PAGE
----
GROSSE POINTE SHORES, Mich. -- Early in his career, Dick Klimisch realized he wasn't going to be satisfied working as a chemical engineer figuring out how to make synthetic underpants for 5 cents cheaper.
It was the late 1960s, and then he saw an ad in a trade journal saying General Motors was looking for chemists to work on catalysis.
It was odd. GM generally hired mechanical engineers to build engines and powertrains, not chemists.
Klimisch jumped at the opportunity and soon led a team to develop what is arguably the device most responsible for cleaning vehicle tailpipe emissions: the catalytic converter.
"The catalytic converter has had a profound impact on our environment," says Jim Kliesch, senior engineer for the Union of Concerned Scientists. Advances in the catalytic converter, which rolled out on GM's 1975 model-year cars, and computer-controlled fuel injection technology have all but eliminated tailpipe emissions, he says.
Today, that team of engineers will be honored for the first time for developing the catalytic converter, receiving the Great Moments in Engineering Award from information technology group GlobalSpec at a dinner in Detroit.
"It was the first generation of ecological and green technology relative to the automotive sector," says Jeff Killeen, CEO of GlobalSpec. "The timing of it was rather perfect."
For the technically challenged, the catalytic converter looks like a second muffler but is actually a contraption filled with platinum-coated ceramic beads that chemically clean exhaust before it leaves the car.
And it is nearly perfect: credited with keeping 98% of carbon monoxide emissions, 99% of nitrogen oxide and 99.5% of unburned hydrocarbons from being expelled into the air. With just 1/10 of an ounce of platinum, it forces these emissions to convert into water and carbon dioxide.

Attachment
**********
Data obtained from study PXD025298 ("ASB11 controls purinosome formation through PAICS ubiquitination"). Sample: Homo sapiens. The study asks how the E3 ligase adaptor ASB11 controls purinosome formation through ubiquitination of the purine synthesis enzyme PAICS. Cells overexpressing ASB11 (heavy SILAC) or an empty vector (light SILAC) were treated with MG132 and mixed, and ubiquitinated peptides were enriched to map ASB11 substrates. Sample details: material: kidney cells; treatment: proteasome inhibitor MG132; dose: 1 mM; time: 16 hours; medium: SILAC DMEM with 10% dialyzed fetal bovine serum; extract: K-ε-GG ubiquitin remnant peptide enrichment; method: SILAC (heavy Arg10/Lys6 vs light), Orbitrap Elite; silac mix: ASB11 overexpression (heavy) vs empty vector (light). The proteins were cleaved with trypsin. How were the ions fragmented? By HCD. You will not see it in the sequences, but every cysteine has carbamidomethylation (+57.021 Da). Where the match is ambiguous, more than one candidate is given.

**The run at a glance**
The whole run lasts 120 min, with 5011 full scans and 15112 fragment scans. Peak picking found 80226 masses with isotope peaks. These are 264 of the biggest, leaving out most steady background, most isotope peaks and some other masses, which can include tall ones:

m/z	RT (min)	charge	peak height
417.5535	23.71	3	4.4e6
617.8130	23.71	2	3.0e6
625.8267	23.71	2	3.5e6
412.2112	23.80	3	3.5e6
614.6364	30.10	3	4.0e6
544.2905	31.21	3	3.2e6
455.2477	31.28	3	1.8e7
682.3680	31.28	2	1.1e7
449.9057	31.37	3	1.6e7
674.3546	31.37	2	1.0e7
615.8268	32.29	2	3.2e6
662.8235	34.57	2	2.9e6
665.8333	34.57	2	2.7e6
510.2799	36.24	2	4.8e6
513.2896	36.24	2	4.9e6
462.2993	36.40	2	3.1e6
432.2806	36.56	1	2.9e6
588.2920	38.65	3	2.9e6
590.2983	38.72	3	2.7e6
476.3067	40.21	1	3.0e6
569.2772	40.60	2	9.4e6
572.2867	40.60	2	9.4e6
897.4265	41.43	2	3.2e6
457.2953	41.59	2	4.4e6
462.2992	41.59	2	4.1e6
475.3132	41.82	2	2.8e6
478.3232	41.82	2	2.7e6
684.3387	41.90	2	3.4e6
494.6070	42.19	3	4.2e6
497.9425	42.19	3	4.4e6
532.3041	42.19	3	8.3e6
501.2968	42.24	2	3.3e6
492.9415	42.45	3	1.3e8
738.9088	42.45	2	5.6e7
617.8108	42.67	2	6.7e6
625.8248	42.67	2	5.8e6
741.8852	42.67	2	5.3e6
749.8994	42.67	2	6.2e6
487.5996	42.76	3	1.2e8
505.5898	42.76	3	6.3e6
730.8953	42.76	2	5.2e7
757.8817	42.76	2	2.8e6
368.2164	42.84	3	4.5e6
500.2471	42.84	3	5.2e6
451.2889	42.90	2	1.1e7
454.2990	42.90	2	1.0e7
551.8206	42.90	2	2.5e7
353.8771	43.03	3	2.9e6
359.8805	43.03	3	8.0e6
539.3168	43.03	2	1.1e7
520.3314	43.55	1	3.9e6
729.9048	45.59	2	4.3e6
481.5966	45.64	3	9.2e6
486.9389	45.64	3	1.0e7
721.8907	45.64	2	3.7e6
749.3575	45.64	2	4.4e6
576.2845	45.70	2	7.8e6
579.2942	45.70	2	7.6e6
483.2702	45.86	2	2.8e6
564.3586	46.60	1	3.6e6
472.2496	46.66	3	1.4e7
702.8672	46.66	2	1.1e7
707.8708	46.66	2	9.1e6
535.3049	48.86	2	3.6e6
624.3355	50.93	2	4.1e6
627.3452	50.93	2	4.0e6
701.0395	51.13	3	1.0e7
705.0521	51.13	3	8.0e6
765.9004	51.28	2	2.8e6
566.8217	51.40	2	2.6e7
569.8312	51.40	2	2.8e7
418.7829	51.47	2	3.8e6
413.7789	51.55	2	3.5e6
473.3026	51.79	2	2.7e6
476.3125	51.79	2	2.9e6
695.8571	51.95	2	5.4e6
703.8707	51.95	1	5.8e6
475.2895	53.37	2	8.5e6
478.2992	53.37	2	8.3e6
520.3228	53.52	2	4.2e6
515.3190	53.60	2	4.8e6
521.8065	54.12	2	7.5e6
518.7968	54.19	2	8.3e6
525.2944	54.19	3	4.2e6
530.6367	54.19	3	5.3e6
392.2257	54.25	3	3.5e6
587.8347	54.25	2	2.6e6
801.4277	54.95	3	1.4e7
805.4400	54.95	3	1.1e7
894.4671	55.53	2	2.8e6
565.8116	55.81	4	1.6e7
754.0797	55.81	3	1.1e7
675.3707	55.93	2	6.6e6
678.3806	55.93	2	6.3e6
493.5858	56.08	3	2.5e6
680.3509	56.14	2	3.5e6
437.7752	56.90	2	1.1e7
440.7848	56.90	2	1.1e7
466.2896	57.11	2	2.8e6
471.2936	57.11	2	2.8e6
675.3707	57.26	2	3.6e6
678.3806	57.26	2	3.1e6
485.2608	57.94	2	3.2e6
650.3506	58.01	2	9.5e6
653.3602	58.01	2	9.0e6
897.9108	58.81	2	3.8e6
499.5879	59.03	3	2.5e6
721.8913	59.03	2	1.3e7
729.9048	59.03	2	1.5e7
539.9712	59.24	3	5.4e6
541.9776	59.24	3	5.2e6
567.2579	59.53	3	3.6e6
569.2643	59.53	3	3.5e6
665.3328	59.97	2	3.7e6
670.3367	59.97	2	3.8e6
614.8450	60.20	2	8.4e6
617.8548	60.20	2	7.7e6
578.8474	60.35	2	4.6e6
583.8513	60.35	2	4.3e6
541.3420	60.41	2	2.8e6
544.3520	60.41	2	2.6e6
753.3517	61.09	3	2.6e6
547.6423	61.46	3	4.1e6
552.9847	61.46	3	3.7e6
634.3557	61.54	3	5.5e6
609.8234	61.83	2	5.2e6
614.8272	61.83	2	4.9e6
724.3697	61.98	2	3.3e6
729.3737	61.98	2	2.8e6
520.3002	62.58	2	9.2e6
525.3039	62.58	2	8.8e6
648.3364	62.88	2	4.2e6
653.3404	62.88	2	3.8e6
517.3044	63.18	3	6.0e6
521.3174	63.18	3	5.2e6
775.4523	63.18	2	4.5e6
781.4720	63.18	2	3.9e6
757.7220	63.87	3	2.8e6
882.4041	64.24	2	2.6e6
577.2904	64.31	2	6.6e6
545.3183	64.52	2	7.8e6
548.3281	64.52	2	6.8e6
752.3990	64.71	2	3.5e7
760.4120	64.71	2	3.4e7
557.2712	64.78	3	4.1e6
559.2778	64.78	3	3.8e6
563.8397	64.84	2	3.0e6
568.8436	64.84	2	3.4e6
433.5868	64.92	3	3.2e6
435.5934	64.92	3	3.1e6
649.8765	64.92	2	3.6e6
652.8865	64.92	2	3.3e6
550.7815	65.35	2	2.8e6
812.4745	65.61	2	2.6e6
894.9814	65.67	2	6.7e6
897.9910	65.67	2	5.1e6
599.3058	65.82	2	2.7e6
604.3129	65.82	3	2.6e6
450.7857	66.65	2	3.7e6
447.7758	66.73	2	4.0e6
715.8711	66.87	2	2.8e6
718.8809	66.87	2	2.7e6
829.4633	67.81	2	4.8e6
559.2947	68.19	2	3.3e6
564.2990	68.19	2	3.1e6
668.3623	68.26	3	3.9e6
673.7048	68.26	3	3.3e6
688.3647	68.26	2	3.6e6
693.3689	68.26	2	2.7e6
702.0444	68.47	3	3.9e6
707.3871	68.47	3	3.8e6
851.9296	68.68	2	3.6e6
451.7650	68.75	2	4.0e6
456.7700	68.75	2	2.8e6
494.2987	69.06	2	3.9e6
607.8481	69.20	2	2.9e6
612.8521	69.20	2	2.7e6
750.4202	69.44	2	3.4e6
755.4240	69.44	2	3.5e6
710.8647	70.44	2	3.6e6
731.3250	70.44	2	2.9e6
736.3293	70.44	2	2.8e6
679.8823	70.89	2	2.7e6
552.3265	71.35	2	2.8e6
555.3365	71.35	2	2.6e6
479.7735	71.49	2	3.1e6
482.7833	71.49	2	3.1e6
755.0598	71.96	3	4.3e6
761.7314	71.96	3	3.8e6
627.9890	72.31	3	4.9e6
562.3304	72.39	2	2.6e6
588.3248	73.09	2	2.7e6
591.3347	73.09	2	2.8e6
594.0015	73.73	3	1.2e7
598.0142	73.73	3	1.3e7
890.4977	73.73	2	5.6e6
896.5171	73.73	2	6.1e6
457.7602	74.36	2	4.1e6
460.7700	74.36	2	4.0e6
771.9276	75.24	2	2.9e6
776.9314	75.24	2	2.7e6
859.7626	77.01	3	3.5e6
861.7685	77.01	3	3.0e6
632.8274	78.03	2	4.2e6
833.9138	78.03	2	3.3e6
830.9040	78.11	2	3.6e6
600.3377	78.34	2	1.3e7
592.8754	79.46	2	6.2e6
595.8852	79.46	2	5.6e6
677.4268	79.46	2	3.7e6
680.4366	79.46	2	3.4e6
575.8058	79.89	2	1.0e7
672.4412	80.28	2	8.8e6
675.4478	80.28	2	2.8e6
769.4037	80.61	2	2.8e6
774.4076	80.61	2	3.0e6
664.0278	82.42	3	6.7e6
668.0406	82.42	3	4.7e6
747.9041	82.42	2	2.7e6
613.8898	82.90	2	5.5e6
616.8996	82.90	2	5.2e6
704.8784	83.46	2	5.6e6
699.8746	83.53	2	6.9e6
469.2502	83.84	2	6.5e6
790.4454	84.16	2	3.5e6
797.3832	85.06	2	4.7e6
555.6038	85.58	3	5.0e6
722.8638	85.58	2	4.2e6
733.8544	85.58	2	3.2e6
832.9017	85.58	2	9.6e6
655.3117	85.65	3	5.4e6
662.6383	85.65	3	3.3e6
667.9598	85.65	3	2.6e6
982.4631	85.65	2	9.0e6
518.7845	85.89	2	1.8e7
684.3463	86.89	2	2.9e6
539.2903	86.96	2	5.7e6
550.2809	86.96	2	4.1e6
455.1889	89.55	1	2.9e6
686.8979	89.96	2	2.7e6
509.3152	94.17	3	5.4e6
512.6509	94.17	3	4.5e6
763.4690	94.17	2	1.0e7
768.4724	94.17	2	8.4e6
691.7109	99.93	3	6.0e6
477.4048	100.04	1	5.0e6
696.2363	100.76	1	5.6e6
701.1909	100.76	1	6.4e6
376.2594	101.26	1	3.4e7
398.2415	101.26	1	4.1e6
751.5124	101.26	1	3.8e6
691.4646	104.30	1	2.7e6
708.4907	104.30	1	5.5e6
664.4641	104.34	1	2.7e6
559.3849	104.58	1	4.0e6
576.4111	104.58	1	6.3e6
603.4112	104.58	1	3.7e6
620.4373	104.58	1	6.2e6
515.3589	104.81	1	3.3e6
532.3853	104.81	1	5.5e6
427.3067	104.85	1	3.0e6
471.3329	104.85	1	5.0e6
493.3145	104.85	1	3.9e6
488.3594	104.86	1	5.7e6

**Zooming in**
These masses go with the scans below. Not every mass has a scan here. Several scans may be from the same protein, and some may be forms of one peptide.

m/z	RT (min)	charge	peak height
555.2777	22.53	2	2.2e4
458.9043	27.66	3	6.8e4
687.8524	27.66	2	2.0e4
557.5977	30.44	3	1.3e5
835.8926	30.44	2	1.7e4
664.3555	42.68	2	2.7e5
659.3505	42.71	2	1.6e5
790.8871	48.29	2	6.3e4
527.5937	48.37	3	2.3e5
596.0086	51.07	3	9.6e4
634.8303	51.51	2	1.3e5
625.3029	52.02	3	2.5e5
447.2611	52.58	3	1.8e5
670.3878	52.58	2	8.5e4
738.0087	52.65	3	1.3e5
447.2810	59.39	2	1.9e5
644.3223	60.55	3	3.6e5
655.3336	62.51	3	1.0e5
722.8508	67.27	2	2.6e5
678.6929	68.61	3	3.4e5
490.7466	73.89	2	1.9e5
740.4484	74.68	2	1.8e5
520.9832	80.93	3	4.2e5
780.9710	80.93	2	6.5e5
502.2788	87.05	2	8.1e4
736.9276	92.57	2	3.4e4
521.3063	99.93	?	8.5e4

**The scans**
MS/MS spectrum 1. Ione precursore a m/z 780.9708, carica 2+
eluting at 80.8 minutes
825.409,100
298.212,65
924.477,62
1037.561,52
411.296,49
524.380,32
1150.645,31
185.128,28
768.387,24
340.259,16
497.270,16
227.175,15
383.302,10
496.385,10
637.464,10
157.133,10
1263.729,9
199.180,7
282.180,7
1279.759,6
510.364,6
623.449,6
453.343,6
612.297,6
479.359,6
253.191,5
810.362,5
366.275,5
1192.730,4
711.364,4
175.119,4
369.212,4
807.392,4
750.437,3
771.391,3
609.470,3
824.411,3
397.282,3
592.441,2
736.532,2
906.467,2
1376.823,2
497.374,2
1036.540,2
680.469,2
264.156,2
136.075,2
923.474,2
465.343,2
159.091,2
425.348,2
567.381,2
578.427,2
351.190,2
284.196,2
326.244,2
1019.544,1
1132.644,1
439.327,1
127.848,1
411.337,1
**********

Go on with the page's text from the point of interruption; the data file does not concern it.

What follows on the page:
It had another surprising upside: It increased fuel economy by 10% to 20%.
Parallel challenges today
Engineers today are racing to meet fuel-economy rules that will raise the required average to 35 miles per gallon by 2020. A phase-in period will push fuel economy on cars from 27.5 mpg today to 35.7 by 2015 and on trucks from 23.5 to 28.5 in the same period.
In the early 1970s, the auto industry faced similar pressures. The 1970 amendments to the Clean Air Act called for a dramatic cut in many pollutants spewing from car tailpipes. Smog had grown from a Los Angeles problem to a national concern. Also, the government had only recently begun regulating emission of lead into the air.
Engineers were struggling to meet the new standards. Many attempted to tweak the engine performance, hoping that would lower emissions. Often, it just resulted in more problems.
"Today, engineers are facing similar challenges, except rather than addressing how to deal with (tailpipe emissions), they are asking how can they cut down on the amount of greenhouse gases a vehicle puts out," Kliesch says. "It may seem like an overwhelming challenge."
It was late GM president Edward Cole who came across research that showed chemical catalysis — using one chemical to speed up a reaction of other chemicals — could help burn off the excess gasoline that made its way out of the tailpipe and caused most pollution concerns. He hired Klimisch and others to work on a catalytic device for GM.
Klimisch downplays his role as leader of the team, saying it was Cole who had the foresight to look at alternative solutions. "I was just the first person in GM who knew how to spell catalysis," he says.
One problem: At that time, the industry used leaded gas to improve the power of its engines. GM discovered that lead coated the insides of the catalytic converter, making it useless.
So in 1971, in front of the Society of Automotive Engineers, Cole boldly declared GM would no longer use leaded gasoline.
As the auto industry today tries to move away from gasoline to alternatives such as ethanol or hydrogen, they are struggling to get oil companies on board to help.
But in those days, GM had such huge clout in the country that oil companies scrambled and had unleaded gas on sale in time for the 1975 cars.
"I was tremendously lucky to be in the right place at the right time," says Klimisch, who continued working for GM until retirement and now teaches part time at a charter junior high school in Detroit. "What an incredible opportunity to work on a problem like this."